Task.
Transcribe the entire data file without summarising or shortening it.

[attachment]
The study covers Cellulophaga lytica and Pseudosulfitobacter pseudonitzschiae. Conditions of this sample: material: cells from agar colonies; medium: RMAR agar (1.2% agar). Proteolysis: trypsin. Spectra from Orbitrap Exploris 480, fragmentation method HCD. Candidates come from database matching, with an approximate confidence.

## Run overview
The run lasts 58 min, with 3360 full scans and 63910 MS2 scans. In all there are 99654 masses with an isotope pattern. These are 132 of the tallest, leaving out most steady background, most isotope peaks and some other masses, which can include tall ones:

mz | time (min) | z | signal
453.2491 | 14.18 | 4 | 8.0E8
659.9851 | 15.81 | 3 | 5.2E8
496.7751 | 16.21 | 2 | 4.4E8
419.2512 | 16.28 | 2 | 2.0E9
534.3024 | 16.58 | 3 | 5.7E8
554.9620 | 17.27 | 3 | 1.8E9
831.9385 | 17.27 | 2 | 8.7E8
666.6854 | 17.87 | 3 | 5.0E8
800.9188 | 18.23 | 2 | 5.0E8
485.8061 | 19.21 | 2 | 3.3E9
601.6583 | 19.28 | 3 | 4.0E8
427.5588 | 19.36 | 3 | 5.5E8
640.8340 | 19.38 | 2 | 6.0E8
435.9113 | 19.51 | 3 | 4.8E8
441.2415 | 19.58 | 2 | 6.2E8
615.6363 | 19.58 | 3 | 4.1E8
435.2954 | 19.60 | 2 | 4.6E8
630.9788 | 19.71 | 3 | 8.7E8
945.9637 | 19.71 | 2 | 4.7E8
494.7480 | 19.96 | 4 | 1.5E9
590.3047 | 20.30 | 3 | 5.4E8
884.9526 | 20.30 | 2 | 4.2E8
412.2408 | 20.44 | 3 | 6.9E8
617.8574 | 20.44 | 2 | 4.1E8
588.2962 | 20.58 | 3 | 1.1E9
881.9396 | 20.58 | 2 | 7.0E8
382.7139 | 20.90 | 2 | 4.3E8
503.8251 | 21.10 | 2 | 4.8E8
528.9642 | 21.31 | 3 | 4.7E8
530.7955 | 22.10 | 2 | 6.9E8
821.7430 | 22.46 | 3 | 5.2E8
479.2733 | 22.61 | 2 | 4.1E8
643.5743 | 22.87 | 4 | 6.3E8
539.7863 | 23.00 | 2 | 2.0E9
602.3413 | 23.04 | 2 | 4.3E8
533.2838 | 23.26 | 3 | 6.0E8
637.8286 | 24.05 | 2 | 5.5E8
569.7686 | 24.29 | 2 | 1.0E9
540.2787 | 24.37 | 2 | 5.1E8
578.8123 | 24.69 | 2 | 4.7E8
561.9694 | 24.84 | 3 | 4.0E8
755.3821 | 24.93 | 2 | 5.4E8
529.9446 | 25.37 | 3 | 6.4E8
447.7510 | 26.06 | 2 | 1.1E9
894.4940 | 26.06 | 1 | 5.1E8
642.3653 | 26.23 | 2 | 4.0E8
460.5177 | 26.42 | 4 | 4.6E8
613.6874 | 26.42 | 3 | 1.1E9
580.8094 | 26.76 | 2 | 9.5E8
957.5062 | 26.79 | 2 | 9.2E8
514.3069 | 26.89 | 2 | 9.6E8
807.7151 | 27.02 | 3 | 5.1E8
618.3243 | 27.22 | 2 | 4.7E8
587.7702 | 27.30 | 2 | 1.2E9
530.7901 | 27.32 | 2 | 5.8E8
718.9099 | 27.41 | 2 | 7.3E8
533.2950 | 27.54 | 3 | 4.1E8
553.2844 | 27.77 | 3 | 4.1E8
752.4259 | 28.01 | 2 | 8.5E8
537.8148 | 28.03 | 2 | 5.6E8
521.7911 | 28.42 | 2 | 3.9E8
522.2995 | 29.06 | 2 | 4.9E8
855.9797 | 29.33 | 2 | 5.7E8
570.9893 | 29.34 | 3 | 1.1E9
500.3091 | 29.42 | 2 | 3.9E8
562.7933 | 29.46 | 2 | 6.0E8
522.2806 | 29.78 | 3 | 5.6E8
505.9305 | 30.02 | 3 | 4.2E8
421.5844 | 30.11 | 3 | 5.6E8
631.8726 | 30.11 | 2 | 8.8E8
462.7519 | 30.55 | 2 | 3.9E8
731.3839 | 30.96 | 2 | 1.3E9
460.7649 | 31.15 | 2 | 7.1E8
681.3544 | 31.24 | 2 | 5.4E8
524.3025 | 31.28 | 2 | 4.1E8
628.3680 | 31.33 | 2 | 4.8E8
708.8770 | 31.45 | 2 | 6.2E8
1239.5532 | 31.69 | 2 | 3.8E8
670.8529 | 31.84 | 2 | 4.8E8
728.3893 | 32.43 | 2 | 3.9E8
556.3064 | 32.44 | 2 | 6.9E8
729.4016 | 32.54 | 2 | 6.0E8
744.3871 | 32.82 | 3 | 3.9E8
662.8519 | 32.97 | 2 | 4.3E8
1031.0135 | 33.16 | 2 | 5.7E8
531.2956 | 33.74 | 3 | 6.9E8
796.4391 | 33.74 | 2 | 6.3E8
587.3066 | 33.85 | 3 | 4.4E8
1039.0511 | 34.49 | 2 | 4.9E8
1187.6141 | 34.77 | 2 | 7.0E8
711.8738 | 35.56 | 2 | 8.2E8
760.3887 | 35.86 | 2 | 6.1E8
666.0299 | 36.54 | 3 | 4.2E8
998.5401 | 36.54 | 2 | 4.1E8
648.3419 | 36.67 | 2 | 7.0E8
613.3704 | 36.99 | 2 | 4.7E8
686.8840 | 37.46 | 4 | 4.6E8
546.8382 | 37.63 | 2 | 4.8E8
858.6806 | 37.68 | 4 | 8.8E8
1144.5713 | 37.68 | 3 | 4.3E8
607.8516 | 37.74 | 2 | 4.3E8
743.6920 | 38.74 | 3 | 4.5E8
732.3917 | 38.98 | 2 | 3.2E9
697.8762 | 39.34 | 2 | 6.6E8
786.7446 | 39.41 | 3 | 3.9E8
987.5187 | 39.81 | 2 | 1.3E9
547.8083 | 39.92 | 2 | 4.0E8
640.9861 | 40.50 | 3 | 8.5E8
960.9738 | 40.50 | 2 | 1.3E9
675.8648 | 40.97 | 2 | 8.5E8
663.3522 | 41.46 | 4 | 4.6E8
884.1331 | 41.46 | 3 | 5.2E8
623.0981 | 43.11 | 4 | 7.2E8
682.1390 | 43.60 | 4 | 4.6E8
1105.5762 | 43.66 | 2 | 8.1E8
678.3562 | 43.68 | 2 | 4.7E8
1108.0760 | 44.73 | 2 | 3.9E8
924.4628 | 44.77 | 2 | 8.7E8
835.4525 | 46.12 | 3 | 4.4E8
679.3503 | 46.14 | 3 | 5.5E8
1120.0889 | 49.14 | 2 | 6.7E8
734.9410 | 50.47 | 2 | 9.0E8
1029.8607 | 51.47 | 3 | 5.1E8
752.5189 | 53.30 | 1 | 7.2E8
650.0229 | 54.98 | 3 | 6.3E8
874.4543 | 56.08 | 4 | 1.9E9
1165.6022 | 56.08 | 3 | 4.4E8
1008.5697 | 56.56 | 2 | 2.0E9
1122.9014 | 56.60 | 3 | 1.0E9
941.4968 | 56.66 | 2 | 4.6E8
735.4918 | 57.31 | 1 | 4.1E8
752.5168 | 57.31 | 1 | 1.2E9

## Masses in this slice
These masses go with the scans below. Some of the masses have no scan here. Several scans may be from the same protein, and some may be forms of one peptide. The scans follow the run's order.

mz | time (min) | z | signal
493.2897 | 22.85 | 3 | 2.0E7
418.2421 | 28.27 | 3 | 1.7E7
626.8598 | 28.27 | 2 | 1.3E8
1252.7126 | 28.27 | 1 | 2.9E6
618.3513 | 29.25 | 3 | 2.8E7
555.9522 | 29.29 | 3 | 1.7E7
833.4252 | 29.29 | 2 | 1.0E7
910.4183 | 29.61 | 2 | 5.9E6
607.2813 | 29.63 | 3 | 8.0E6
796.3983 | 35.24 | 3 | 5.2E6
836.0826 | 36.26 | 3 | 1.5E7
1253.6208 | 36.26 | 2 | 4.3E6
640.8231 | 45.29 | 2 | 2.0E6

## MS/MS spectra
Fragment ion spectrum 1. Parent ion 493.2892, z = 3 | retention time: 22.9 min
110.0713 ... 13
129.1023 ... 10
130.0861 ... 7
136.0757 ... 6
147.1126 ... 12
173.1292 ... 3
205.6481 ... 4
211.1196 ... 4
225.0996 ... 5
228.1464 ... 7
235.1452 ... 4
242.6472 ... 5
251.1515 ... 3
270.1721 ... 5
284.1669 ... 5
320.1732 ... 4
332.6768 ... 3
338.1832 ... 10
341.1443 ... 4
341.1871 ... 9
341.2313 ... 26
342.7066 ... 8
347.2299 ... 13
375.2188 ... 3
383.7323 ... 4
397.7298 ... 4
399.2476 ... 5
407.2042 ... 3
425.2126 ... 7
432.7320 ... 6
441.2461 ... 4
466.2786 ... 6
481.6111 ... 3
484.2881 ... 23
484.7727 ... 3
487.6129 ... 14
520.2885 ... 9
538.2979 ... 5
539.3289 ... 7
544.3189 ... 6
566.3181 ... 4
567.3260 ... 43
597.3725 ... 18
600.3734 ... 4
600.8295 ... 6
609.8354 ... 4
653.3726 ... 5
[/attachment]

The study covers Cellulophaga lytica and Pseudosulfitobacter pseudonitzschiae. Conditions of this sample: material: cells from agar colonies; medium: RMAR agar (1.2% agar). Proteolysis: trypsin. Spectra from Orbitrap Exploris 480, fragmentation method HCD. Candidates come from database matching, with an approximate confidence.

## Run overview
The run lasts 58 min, with 3360 full scans and 63910 MS2 scans. In all there are 99654 masses with an isotope pattern. These are 132 of the tallest, leaving out most steady background, most isotope peaks and some other masses, which can include tall ones:

mz | time (min) | z | signal
453.2491 | 14.18 | 4 | 8.0E8
659.9851 | 15.81 | 3 | 5.2E8
496.7751 | 16.21 | 2 | 4.4E8
419.2512 | 16.28 | 2 | 2.0E9
534.3024 | 16.58 | 3 | 5.7E8
554.9620 | 17.27 | 3 | 1.8E9
831.9385 | 17.27 | 2 | 8.7E8
666.6854 | 17.87 | 3 | 5.0E8
800.9188 | 18.23 | 2 | 5.0E8
485.8061 | 19.21 | 2 | 3.3E9
601.6583 | 19.28 | 3 | 4.0E8
427.5588 | 19.36 | 3 | 5.5E8
640.8340 | 19.38 | 2 | 6.0E8
435.9113 | 19.51 | 3 | 4.8E8
441.2415 | 19.58 | 2 | 6.2E8
615.6363 | 19.58 | 3 | 4.1E8
435.2954 | 19.60 | 2 | 4.6E8
630.9788 | 19.71 | 3 | 8.7E8
945.9637 | 19.71 | 2 | 4.7E8
494.7480 | 19.96 | 4 | 1.5E9
590.3047 | 20.30 | 3 | 5.4E8
884.9526 | 20.30 | 2 | 4.2E8
412.2408 | 20.44 | 3 | 6.9E8
617.8574 | 20.44 | 2 | 4.1E8
588.2962 | 20.58 | 3 | 1.1E9
881.9396 | 20.58 | 2 | 7.0E8
382.7139 | 20.90 | 2 | 4.3E8
503.8251 | 21.10 | 2 | 4.8E8
528.9642 | 21.31 | 3 | 4.7E8
530.7955 | 22.10 | 2 | 6.9E8
821.7430 | 22.46 | 3 | 5.2E8
479.2733 | 22.61 | 2 | 4.1E8
643.5743 | 22.87 | 4 | 6.3E8
539.7863 | 23.00 | 2 | 2.0E9
602.3413 | 23.04 | 2 | 4.3E8
533.2838 | 23.26 | 3 | 6.0E8
637.8286 | 24.05 | 2 | 5.5E8
569.7686 | 24.29 | 2 | 1.0E9
540.2787 | 24.37 | 2 | 5.1E8
578.8123 | 24.69 | 2 | 4.7E8
561.9694 | 24.84 | 3 | 4.0E8
755.3821 | 24.93 | 2 | 5.4E8
529.9446 | 25.37 | 3 | 6.4E8
447.7510 | 26.06 | 2 | 1.1E9
894.4940 | 26.06 | 1 | 5.1E8
642.3653 | 26.23 | 2 | 4.0E8
460.5177 | 26.42 | 4 | 4.6E8
613.6874 | 26.42 | 3 | 1.1E9
580.8094 | 26.76 | 2 | 9.5E8
957.5062 | 26.79 | 2 | 9.2E8
514.3069 | 26.89 | 2 | 9.6E8
807.7151 | 27.02 | 3 | 5.1E8
618.3243 | 27.22 | 2 | 4.7E8
587.7702 | 27.30 | 2 | 1.2E9
530.7901 | 27.32 | 2 | 5.8E8
718.9099 | 27.41 | 2 | 7.3E8
533.2950 | 27.54 | 3 | 4.1E8
553.2844 | 27.77 | 3 | 4.1E8
752.4259 | 28.01 | 2 | 8.5E8
537.8148 | 28.03 | 2 | 5.6E8
521.7911 | 28.42 | 2 | 3.9E8
522.2995 | 29.06 | 2 | 4.9E8
855.9797 | 29.33 | 2 | 5.7E8
570.9893 | 29.34 | 3 | 1.1E9
500.3091 | 29.42 | 2 | 3.9E8
562.7933 | 29.46 | 2 | 6.0E8
522.2806 | 29.78 | 3 | 5.6E8
505.9305 | 30.02 | 3 | 4.2E8
421.5844 | 30.11 | 3 | 5.6E8
631.8726 | 30.11 | 2 | 8.8E8
462.7519 | 30.55 | 2 | 3.9E8
731.3839 | 30.96 | 2 | 1.3E9
460.7649 | 31.15 | 2 | 7.1E8
681.3544 | 31.24 | 2 | 5.4E8
524.3025 | 31.28 | 2 | 4.1E8
628.3680 | 31.33 | 2 | 4.8E8
708.8770 | 31.45 | 2 | 6.2E8
1239.5532 | 31.69 | 2 | 3.8E8
670.8529 | 31.84 | 2 | 4.8E8
728.3893 | 32.43 | 2 | 3.9E8
556.3064 | 32.44 | 2 | 6.9E8
729.4016 | 32.54 | 2 | 6.0E8
744.3871 | 32.82 | 3 | 3.9E8
662.8519 | 32.97 | 2 | 4.3E8
1031.0135 | 33.16 | 2 | 5.7E8
531.2956 | 33.74 | 3 | 6.9E8
796.4391 | 33.74 | 2 | 6.3E8
587.3066 | 33.85 | 3 | 4.4E8
1039.0511 | 34.49 | 2 | 4.9E8
1187.6141 | 34.77 | 2 | 7.0E8
711.8738 | 35.56 | 2 | 8.2E8
760.3887 | 35.86 | 2 | 6.1E8
666.0299 | 36.54 | 3 | 4.2E8
998.5401 | 36.54 | 2 | 4.1E8
648.3419 | 36.67 | 2 | 7.0E8
613.3704 | 36.99 | 2 | 4.7E8
686.8840 | 37.46 | 4 | 4.6E8
546.8382 | 37.63 | 2 | 4.8E8
858.6806 | 37.68 | 4 | 8.8E8
1144.5713 | 37.68 | 3 | 4.3E8
607.8516 | 37.74 | 2 | 4.3E8
743.6920 | 38.74 | 3 | 4.5E8
732.3917 | 38.98 | 2 | 3.2E9
697.8762 | 39.34 | 2 | 6.6E8
786.7446 | 39.41 | 3 | 3.9E8
987.5187 | 39.81 | 2 | 1.3E9
547.8083 | 39.92 | 2 | 4.0E8
640.9861 | 40.50 | 3 | 8.5E8
960.9738 | 40.50 | 2 | 1.3E9
675.8648 | 40.97 | 2 | 8.5E8
663.3522 | 41.46 | 4 | 4.6E8
884.1331 | 41.46 | 3 | 5.2E8
623.0981 | 43.11 | 4 | 7.2E8
682.1390 | 43.60 | 4 | 4.6E8
1105.5762 | 43.66 | 2 | 8.1E8
678.3562 | 43.68 | 2 | 4.7E8
1108.0760 | 44.73 | 2 | 3.9E8
924.4628 | 44.77 | 2 | 8.7E8
835.4525 | 46.12 | 3 | 4.4E8
679.3503 | 46.14 | 3 | 5.5E8
1120.0889 | 49.14 | 2 | 6.7E8
734.9410 | 50.47 | 2 | 9.0E8
1029.8607 | 51.47 | 3 | 5.1E8
752.5189 | 53.30 | 1 | 7.2E8
650.0229 | 54.98 | 3 | 6.3E8
874.4543 | 56.08 | 4 | 1.9E9
1165.6022 | 56.08 | 3 | 4.4E8
1008.5697 | 56.56 | 2 | 2.0E9
1122.9014 | 56.60 | 3 | 1.0E9
941.4968 | 56.66 | 2 | 4.6E8
735.4918 | 57.31 | 1 | 4.1E8
752.5168 | 57.31 | 1 | 1.2E9

## Masses in this slice
These masses go with the scans below. Some of the masses have no scan here. Several scans may be from the same protein, and some may be forms of one peptide. The scans follow the run's order.

mz | time (min) | z | signal
493.2897 | 22.85 | 3 | 2.0E7
418.2421 | 28.27 | 3 | 1.7E7
626.8598 | 28.27 | 2 | 1.3E8
1252.7126 | 28.27 | 1 | 2.9E6
618.3513 | 29.25 | 3 | 2.8E7
555.9522 | 29.29 | 3 | 1.7E7
833.4252 | 29.29 | 2 | 1.0E7
910.4183 | 29.61 | 2 | 5.9E6
607.2813 | 29.63 | 3 | 8.0E6
796.3983 | 35.24 | 3 | 5.2E6
836.0826 | 36.26 | 3 | 1.5E7
1253.6208 | 36.26 | 2 | 4.3E6
640.8231 | 45.29 | 2 | 2.0E6

## MS/MS spectra
Fragment ion spectrum 1. Parent ion 493.2892, z = 3 | retention time: 22.9 min
110.0713 ... 13
129.1023 ... 10
130.0861 ... 7
136.0757 ... 6
147.1126 ... 12
173.1292 ... 3
205.6481 ... 4
211.1196 ... 4
225.0996 ... 5
228.1464 ... 7
235.1452 ... 4
242.6472 ... 5
251.1515 ... 3
270.1721 ... 5
284.1669 ... 5
320.1732 ... 4
332.6768 ... 3
338.1832 ... 10
341.1443 ... 4
341.1871 ... 9
341.2313 ... 26
342.7066 ... 8
347.2299 ... 13
375.2188 ... 3
383.7323 ... 4
397.7298 ... 4
399.2476 ... 5
407.2042 ... 3
425.2126 ... 7
432.7320 ... 6
441.2461 ... 4
466.2786 ... 6
481.6111 ... 3
484.2881 ... 23
484.7727 ... 3
487.6129 ... 14
520.2885 ... 9
538.2979 ... 5
539.3289 ... 7
544.3189 ... 6
566.3181 ... 4
567.3260 ... 43
597.3725 ... 18
600.3734 ... 4
600.8295 ... 6
609.8354 ... 4
653.3726 ... 5